As shown in Fig. 1, an external tunable inductor, L, and ER switch are connected in series with the MEMS device, to form the electrical resonance circuit. Closing the ER switch will deactivate the electrical resonance. The electrical resonance circuit characteristic equation is given as follow:

$$L\frac{{d}^{2}Q}{d{t}^{2}}+R\frac{dQ}{dt}+\frac{1}{C}Q={V}_{in}cos(2\pi ft)$$

where R is the total resistance in the circuit which composed from the internal resistances of the different componenets, Ro, and the inductor internal resistance RL, Q is the electric charge, and C is the overall system capacitance composed of the device capacitance, Co, and the cables parasitic capacitance, Cp. By solving Eq. (1), the steady state voltage across the device, VC, can be obtained using Eq. (2)

$${V}_{C}\approx \frac{{V}_{in}}{\sqrt{{(2\pi fRC)}^{2}+{({(2\pi f)}^{2}LC-1)}^{2}}}$$

When the input frequency, f, matches the electrical resonant frequency,\({f}_{LC}=\frac{1}{2\pi \sqrt{LC}}\), the reactance of the inductor and capacitor cancels each other, hence maximizing the current flowing in the circuit. At resonance, the voltage across the device is increased by a factor of QLC as shown in Eq. (3)

$${V}_{C}\approx \frac{{V}_{in}}{(2\pi fRC)}={Q}_{LC}\times {V}_{in}$$

where QLC is the quality factor of the electrical resonance circuit defined as

Figure 1
Figure 1

Schematic of the LC tank circuit showing the external tunable inductor connected in series with the device capacitance, Co. Cp represents the cables parasitic capacitance, Ro is the internal resistance of the different components in the circuit, and RL is the inductor internal resistance. Rm, Lm, and Cm model the motional behavior of the resonator. Closing the ER switch will deactivate the electrical resonance.

Materials and Methods


Figure 2(a) shows a schematic of the fabricated clamped-clamped free-free microplate of length (l) 400µm, width (w) 150µm, holes diameter (d) 60µm, and spacing (S) 55 µm. The perforations reduce the time required to fully release the microplate and decrease the influence of squeeze film damping. The microplate is composed of polyimide layer of thickness 4.2µm coated from top and bottom with Chrome and Gold layers of 50nm and 200nm thicknesses, respectively. The lower electrode is divided into six parts; each one can be separately accessed for electrical connection. The proposed design facilitates the excitation of higher order modes by connecting different portions of the lower electrode to excite the desired mode shape19. The upper and lower electrodes are separated by a 3.3 µm air gap. The detail of the fabrication process can be found in36. When the two electrodes are connected to external excitation voltage, the microplate vibrates in the out of plane direction.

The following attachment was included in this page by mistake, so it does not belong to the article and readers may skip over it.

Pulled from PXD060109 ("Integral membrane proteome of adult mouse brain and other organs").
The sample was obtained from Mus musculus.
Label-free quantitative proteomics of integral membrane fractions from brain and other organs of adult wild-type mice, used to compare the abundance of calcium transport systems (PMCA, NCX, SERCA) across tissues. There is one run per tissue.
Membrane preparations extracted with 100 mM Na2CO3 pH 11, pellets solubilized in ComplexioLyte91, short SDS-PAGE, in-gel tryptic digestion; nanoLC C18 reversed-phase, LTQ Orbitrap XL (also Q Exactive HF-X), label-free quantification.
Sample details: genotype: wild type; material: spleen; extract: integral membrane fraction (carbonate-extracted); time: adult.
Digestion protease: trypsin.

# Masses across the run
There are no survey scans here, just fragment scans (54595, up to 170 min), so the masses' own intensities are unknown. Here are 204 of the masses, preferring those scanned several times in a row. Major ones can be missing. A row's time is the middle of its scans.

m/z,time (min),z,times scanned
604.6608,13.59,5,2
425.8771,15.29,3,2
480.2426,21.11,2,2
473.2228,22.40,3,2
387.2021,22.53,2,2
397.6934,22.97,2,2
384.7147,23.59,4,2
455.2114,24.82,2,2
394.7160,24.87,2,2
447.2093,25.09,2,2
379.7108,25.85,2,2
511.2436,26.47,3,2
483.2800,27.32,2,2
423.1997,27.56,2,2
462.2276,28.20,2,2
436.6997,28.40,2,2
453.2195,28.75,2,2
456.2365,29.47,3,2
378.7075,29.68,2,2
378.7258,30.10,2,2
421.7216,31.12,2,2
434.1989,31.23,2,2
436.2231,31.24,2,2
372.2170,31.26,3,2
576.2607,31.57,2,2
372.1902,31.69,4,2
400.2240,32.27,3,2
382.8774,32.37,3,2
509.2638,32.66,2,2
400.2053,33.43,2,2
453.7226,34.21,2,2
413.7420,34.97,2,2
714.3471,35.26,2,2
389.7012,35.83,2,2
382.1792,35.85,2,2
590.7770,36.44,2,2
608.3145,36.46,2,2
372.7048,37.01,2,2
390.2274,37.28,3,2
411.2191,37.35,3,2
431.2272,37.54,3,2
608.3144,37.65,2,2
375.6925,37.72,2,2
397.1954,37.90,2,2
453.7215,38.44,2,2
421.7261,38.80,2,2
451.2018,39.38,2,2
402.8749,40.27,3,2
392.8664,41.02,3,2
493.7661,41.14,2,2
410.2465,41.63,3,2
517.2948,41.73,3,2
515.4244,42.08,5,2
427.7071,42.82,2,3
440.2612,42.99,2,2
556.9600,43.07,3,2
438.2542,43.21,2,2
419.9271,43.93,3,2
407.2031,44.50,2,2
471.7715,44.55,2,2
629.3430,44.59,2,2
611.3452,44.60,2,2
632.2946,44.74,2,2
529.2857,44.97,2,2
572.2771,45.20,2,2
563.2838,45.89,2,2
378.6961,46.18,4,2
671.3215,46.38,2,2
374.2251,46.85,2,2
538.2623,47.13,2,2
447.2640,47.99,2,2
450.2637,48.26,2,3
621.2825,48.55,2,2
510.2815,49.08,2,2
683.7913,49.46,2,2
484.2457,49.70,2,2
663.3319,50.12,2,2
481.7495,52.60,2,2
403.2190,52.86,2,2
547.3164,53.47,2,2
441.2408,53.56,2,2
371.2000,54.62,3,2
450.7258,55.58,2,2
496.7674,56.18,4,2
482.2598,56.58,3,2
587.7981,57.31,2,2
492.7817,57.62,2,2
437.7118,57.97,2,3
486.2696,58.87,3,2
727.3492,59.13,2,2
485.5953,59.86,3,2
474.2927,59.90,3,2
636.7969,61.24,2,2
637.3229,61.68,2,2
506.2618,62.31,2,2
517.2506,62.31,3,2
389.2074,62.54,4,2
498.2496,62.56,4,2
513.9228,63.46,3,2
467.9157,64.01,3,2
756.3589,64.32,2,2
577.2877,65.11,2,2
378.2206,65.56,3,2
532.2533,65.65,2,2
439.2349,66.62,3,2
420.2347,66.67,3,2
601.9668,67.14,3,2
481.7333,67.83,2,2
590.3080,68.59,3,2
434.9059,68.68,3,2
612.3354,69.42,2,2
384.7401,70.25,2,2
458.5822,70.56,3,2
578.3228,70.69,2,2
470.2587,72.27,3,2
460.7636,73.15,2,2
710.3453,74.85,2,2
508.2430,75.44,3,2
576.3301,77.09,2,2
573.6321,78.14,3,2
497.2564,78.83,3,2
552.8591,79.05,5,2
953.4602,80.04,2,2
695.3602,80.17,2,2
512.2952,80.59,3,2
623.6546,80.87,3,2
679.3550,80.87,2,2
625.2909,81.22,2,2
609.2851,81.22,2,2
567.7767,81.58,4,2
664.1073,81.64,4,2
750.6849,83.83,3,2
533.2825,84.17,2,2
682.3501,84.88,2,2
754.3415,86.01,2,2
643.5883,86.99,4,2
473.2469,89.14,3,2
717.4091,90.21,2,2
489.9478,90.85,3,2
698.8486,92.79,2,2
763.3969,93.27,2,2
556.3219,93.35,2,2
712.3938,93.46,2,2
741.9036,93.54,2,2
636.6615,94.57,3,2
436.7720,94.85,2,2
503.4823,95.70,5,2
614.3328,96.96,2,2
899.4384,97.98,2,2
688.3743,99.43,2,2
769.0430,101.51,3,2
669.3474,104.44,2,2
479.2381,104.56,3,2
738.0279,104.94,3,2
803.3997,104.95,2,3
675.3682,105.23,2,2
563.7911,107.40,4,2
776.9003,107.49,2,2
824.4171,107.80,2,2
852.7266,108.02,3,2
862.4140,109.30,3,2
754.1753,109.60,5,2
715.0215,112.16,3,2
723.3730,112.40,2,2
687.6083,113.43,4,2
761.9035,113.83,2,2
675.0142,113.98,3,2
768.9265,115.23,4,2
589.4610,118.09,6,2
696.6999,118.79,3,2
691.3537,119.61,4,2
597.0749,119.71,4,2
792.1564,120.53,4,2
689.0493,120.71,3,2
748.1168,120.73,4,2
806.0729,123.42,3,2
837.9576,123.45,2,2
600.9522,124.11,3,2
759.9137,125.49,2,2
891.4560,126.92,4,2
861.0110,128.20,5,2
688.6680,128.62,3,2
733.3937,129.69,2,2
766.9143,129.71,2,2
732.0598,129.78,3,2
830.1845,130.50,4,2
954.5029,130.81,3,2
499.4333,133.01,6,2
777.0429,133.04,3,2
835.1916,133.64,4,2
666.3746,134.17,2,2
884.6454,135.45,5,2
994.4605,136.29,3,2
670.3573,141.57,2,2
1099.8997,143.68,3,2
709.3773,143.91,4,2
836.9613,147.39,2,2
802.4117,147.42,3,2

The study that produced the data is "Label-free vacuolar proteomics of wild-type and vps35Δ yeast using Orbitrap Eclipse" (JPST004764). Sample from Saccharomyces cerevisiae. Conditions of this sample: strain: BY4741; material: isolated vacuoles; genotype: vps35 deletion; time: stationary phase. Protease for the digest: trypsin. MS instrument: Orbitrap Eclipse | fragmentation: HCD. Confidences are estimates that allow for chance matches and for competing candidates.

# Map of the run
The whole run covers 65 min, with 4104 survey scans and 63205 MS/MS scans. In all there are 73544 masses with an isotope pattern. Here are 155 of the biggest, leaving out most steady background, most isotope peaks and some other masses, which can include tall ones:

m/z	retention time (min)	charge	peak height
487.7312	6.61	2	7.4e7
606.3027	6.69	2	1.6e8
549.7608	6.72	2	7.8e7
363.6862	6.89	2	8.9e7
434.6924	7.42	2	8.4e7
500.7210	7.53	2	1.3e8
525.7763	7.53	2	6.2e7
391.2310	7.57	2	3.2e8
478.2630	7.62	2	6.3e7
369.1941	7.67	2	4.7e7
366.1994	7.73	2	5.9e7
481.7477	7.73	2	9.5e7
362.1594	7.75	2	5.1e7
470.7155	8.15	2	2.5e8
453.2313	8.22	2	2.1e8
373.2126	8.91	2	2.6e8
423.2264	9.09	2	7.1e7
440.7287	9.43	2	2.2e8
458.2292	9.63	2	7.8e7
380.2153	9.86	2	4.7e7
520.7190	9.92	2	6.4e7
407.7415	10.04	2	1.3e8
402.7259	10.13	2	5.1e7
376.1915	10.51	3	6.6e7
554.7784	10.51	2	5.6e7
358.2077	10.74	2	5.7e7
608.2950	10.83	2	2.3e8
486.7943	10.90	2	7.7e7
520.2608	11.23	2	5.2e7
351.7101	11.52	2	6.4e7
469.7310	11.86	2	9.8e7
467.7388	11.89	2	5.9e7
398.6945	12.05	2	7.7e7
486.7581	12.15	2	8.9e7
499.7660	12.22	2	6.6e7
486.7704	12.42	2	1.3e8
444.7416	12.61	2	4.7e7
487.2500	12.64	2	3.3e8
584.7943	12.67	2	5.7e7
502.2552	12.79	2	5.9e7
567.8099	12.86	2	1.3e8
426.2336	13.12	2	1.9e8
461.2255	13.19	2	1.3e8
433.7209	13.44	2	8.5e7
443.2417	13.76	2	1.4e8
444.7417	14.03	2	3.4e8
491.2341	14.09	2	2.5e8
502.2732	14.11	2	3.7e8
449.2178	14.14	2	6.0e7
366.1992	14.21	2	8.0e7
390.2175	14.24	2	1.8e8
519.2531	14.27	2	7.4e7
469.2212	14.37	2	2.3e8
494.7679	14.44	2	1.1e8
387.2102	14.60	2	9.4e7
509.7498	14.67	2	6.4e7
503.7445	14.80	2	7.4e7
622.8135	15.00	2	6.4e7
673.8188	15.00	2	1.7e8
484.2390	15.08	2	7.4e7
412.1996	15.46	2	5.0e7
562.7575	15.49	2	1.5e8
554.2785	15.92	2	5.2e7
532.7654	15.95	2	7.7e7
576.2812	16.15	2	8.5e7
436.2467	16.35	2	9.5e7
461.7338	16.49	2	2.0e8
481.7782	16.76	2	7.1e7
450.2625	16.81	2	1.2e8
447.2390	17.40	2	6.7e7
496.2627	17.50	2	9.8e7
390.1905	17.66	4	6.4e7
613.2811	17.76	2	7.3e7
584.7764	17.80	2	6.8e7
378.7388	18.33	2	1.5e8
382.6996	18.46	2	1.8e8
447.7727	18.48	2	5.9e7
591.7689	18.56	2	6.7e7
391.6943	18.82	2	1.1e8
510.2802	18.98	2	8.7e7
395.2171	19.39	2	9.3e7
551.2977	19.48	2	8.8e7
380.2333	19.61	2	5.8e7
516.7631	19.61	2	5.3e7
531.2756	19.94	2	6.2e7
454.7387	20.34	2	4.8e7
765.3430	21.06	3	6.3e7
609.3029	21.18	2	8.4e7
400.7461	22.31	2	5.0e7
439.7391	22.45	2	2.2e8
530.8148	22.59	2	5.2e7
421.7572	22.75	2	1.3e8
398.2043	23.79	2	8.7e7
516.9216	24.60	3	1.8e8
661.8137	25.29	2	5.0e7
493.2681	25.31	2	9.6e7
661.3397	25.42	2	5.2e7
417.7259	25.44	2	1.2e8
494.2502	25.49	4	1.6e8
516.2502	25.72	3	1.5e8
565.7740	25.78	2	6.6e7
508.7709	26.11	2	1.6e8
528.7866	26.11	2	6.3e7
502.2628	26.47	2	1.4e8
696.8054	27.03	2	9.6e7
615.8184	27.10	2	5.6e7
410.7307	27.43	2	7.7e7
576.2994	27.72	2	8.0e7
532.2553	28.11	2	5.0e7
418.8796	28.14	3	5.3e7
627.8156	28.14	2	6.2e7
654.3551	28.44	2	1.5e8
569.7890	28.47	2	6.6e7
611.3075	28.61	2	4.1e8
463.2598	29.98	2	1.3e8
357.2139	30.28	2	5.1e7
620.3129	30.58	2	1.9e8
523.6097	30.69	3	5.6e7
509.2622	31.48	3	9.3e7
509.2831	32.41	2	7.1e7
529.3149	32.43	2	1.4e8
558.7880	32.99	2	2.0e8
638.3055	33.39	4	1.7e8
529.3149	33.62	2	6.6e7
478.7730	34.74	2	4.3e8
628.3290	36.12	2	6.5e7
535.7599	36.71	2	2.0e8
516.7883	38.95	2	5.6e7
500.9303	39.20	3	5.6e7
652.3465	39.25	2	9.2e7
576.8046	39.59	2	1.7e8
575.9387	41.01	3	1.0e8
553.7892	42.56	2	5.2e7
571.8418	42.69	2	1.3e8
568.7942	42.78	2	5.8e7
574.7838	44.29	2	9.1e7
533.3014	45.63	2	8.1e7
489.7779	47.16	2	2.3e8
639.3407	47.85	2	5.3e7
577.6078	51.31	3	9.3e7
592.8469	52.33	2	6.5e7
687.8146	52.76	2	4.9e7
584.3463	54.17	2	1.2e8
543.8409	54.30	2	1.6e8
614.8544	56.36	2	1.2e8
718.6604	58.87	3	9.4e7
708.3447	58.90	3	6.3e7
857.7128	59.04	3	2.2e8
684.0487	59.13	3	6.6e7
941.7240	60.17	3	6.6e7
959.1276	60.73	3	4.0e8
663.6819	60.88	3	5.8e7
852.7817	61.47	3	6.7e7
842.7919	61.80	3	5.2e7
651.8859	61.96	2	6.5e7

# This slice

Figure 2
Figure 2

(a) Schematic of the microplate with the partial lower electrode configuration utilized in the first and second case studies, showing the material types, properties, and thicknesses. (b) An SEM image of the nanobeam resonator used in the third case study.

Figure 2b shows an SEM image of the nanobeam resonator of length (l) 14.7 µm, width (w) 680nm, thickness (t) 1.5 µm, and gap (g) 360 nm. The detail of the nanobeam fabrication process can be found in37.

Experimental setup

To demonstrate the flexibility and simplicity of the proposed actuation technique, we utilize different characterization schemes, direct excitation33 and frequency mixing4. In the direct excitation scheme, we utilize a network analyzer (Agilent E5071C) to actuate the resonator with an AC signal, vAC = VAC cos 2πft, connected to an inductor L, which is connected to the drive electrodes. For the microplate, we utilize two electrodes to actuate the resonator and other four electrodes to sense the output motional current as depicted in Fig. 3. This configuration allows the excitation of the first out of plane mode ω11 as well as the higher order mode ω32. Using a low noise amplifier (LNA), we amplify the output signal before connecting it to the input port of the network analyzer for the transmission signal measurement. Also, a laser Doppler vibrometer is used to measure the amplitude of vibration of the microplate due to different level of voltages and input frequencies. Using LabVIEW, the recorded signal is post-processed to generate the frequency response curves. The microplate is biased with a DC voltage VDC connected to the upper electrode and tested at vacuum condition, P = 60 mTorr.

Figure 3
Figure 3

The characterization setup showing the microplate, network analyzer, low noise amplifier, DC source, spectrum analyzer, and the external tunable inductor.

In the mixing technique, in addition to the tools utilized in the direct excitation technique, we utilize a bias tee to connect an additional AC source, vAC2 = VAC2 cos 2πf2t, with the bias DC voltage, which is then connected to the upper electrode. Also, a spectrum analyzer is used to record the generated output signal as shown in Fig. 3. In addition, to characterize the nanobeam, we employ a probe station, ST-500 JANIS, under controlled pressure and temperature conditions.


Case 1